Accelerated Moisture Conditioning Process of Lime-stabilized Clays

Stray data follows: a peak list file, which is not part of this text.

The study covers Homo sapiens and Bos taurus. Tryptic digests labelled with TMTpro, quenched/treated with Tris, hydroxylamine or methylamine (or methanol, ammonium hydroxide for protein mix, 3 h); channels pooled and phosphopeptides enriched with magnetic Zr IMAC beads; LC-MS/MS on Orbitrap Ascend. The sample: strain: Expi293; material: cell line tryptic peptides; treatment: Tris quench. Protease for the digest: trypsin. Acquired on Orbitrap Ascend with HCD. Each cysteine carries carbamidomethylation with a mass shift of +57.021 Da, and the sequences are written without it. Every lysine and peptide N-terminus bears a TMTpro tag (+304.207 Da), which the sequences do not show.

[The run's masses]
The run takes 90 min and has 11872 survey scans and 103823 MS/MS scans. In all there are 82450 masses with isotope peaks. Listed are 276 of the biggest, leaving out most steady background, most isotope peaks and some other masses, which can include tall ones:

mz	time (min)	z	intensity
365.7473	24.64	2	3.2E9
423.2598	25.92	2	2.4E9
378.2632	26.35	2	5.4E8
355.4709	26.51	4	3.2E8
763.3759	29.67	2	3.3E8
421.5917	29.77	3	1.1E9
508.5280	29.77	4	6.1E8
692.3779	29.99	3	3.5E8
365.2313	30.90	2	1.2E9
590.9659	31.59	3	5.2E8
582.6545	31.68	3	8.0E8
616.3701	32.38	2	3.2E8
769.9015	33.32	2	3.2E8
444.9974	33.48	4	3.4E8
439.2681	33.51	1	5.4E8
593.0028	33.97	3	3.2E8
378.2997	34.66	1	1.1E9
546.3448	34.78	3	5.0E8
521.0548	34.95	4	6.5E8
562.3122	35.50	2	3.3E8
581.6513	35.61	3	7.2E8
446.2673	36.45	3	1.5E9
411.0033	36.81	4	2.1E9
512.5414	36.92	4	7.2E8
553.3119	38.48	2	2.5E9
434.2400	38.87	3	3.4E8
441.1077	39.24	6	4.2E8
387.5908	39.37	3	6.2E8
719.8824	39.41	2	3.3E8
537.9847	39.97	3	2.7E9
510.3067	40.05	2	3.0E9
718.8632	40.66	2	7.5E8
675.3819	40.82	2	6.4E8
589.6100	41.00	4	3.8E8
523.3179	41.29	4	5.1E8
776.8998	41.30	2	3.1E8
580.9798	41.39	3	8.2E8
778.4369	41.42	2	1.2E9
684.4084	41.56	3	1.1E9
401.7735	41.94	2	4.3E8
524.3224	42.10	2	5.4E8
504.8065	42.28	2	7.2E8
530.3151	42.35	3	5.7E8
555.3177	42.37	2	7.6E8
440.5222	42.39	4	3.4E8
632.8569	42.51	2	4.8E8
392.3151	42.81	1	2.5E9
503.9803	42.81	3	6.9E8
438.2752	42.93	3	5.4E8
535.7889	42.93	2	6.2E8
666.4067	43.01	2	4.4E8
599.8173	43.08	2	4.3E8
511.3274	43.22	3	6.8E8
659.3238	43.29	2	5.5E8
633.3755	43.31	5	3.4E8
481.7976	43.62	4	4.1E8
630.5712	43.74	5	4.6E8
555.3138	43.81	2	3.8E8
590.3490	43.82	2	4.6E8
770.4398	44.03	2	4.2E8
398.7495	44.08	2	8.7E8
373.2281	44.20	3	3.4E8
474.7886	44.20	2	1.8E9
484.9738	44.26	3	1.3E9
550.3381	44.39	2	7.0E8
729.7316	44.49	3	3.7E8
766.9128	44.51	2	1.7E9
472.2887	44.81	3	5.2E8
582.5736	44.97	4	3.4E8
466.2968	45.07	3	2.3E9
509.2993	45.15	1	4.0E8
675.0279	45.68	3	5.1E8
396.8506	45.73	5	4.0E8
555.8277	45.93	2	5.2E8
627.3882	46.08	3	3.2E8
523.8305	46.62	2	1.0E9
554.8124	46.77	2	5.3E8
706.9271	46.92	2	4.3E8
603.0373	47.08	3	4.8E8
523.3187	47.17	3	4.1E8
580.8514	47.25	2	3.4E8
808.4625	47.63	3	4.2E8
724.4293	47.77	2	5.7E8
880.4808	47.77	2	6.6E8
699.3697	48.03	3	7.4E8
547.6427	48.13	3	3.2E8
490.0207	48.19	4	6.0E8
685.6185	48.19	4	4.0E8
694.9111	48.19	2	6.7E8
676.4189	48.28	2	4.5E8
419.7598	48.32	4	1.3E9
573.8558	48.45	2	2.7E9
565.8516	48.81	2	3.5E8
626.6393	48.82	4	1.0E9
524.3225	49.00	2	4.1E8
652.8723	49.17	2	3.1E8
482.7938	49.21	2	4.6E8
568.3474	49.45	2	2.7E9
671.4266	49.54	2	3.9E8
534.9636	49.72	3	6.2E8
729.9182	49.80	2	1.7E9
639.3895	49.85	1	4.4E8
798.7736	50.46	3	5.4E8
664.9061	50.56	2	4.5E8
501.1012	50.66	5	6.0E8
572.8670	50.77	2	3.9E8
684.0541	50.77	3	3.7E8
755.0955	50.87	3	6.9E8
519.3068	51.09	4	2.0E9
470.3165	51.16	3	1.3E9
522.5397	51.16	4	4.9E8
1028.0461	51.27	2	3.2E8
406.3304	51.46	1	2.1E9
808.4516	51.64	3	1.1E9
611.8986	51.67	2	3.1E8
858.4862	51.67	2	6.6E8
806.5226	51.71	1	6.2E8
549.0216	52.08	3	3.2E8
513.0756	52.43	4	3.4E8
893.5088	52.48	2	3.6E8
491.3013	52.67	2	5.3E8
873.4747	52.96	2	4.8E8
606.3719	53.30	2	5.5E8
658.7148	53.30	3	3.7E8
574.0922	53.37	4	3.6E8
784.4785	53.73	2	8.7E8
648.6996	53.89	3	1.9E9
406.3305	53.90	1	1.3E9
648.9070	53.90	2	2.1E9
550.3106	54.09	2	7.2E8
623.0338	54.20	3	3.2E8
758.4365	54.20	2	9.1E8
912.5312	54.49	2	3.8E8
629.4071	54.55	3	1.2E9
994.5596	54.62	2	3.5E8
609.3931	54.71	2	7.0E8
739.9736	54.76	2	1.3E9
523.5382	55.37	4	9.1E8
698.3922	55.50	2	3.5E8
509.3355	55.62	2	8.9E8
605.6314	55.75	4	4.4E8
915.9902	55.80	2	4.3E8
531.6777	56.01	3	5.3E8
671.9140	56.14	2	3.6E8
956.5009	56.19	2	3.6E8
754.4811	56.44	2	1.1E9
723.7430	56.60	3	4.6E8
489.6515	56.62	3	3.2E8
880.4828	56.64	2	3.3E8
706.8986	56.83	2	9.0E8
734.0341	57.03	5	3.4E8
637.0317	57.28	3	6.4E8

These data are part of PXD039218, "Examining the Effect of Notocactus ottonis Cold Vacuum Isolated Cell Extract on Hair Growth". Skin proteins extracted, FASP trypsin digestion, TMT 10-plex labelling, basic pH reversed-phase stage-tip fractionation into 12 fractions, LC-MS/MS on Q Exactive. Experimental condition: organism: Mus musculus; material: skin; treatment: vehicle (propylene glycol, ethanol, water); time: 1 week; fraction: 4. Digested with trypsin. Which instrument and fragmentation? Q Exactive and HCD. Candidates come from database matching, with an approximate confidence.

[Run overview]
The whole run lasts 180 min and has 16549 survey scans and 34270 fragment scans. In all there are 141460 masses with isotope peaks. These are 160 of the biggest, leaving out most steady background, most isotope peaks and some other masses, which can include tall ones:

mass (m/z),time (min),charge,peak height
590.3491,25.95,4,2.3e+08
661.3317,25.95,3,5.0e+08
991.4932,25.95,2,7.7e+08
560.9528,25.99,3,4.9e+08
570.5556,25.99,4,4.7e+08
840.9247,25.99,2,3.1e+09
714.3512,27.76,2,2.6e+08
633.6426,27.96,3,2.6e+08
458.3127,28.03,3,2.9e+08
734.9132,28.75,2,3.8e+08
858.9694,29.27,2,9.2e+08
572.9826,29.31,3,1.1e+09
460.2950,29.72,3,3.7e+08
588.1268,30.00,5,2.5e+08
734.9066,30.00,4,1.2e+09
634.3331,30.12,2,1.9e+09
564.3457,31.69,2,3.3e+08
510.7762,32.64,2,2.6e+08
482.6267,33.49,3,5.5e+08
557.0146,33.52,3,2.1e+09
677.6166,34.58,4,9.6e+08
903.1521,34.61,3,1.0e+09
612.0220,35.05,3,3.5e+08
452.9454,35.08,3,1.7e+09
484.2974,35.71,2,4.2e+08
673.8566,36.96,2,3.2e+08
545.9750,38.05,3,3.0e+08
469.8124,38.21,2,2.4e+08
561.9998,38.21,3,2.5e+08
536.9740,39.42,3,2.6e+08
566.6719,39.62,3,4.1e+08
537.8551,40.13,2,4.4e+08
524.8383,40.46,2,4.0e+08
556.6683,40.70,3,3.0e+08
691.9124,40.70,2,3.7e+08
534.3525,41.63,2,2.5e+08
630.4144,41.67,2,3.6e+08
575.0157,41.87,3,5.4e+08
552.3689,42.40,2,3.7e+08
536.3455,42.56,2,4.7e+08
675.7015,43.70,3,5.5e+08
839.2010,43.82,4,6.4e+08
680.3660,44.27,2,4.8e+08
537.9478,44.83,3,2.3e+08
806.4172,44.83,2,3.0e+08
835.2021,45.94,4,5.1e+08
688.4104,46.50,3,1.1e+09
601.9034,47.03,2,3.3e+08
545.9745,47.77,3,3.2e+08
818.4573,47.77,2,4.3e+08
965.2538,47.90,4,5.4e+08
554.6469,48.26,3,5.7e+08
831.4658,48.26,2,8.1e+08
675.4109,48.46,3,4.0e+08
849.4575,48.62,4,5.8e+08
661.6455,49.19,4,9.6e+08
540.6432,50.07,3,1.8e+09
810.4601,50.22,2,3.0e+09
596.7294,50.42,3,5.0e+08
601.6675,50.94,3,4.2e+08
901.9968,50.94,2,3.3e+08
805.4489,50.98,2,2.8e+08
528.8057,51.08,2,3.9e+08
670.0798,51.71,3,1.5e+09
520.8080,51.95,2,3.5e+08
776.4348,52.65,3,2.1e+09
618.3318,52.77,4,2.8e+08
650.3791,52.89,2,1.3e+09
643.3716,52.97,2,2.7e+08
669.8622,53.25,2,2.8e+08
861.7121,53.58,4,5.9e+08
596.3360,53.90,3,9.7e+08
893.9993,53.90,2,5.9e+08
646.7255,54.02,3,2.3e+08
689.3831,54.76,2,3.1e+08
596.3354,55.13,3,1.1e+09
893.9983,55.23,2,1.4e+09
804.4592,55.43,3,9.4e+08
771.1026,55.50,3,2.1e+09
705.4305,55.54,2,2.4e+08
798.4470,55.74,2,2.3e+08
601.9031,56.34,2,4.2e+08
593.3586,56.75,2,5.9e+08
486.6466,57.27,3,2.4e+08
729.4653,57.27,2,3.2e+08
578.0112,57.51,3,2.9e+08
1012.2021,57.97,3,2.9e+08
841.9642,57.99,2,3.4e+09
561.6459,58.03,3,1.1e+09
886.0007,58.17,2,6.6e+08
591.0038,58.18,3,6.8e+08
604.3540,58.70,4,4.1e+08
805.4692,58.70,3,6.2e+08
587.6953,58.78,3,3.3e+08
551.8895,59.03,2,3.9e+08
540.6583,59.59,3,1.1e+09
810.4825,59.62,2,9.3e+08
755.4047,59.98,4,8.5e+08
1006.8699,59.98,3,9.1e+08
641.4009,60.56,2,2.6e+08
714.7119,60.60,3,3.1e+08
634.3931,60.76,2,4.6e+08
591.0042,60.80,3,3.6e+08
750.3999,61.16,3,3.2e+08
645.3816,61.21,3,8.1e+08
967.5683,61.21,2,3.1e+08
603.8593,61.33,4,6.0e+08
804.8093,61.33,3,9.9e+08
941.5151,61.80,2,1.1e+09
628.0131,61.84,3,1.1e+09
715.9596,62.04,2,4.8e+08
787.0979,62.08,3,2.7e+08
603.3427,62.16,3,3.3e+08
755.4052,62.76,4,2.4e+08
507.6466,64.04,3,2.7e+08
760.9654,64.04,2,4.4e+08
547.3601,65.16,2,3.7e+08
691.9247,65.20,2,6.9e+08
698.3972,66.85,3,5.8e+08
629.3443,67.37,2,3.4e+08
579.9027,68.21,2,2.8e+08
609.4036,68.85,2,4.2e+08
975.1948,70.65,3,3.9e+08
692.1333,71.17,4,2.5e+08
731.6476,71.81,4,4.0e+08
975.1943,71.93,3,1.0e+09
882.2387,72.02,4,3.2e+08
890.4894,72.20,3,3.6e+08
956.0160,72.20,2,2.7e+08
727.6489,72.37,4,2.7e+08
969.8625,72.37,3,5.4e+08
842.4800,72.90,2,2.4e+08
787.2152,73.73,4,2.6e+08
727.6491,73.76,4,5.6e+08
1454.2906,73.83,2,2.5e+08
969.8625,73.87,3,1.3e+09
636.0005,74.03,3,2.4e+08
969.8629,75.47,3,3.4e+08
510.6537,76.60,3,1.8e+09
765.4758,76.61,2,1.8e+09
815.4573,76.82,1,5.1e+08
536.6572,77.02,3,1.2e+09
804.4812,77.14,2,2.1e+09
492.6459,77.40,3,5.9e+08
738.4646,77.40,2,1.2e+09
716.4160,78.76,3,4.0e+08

Lime stabilization is a common procedure currently used in road construction. This technique is particularly attractive for improving the subgrade material for low-volume unpaved or low-cost paved roads. Selection of the proper concentration of lime for stabilization of clays is primarily based on achieving a target pH value. A number of parameters—such as the interaction between the mineralogy of the clay materials and the additives in the presence or absence of moisture, construction methods, and curing processes—significantly affect the performance of stabilized clays. If the selected concentration of additives is not adequate to ensure shortand long-term strength and durability, the stabilization will be ineffective, and pavement rehabilitations, requiring costly repairs and road closures, will be necessary. Many state highway agencies supplement this design process with other tests to ensure that proper strength, stiffness, and durability can be achieved. The most common parameter considered for this purpose is the unconfined compressive strength of laboratory-prepared specimens that are cured for several days and subjected to capillary moisture conditioning for several additional days. This procedure is perceived as time-consuming to implement. To establish whether the stabilization method is effective in field construction projects, this paper addresses some shortcomings in the current protocols. Several accelerated testing methods that could potentially minimize the time required for soil specimen preparation, curing, conditioning, and testing to complete the stabilizer design process are evaluated. From this study, the most appropriate method was found to be backpressure saturation.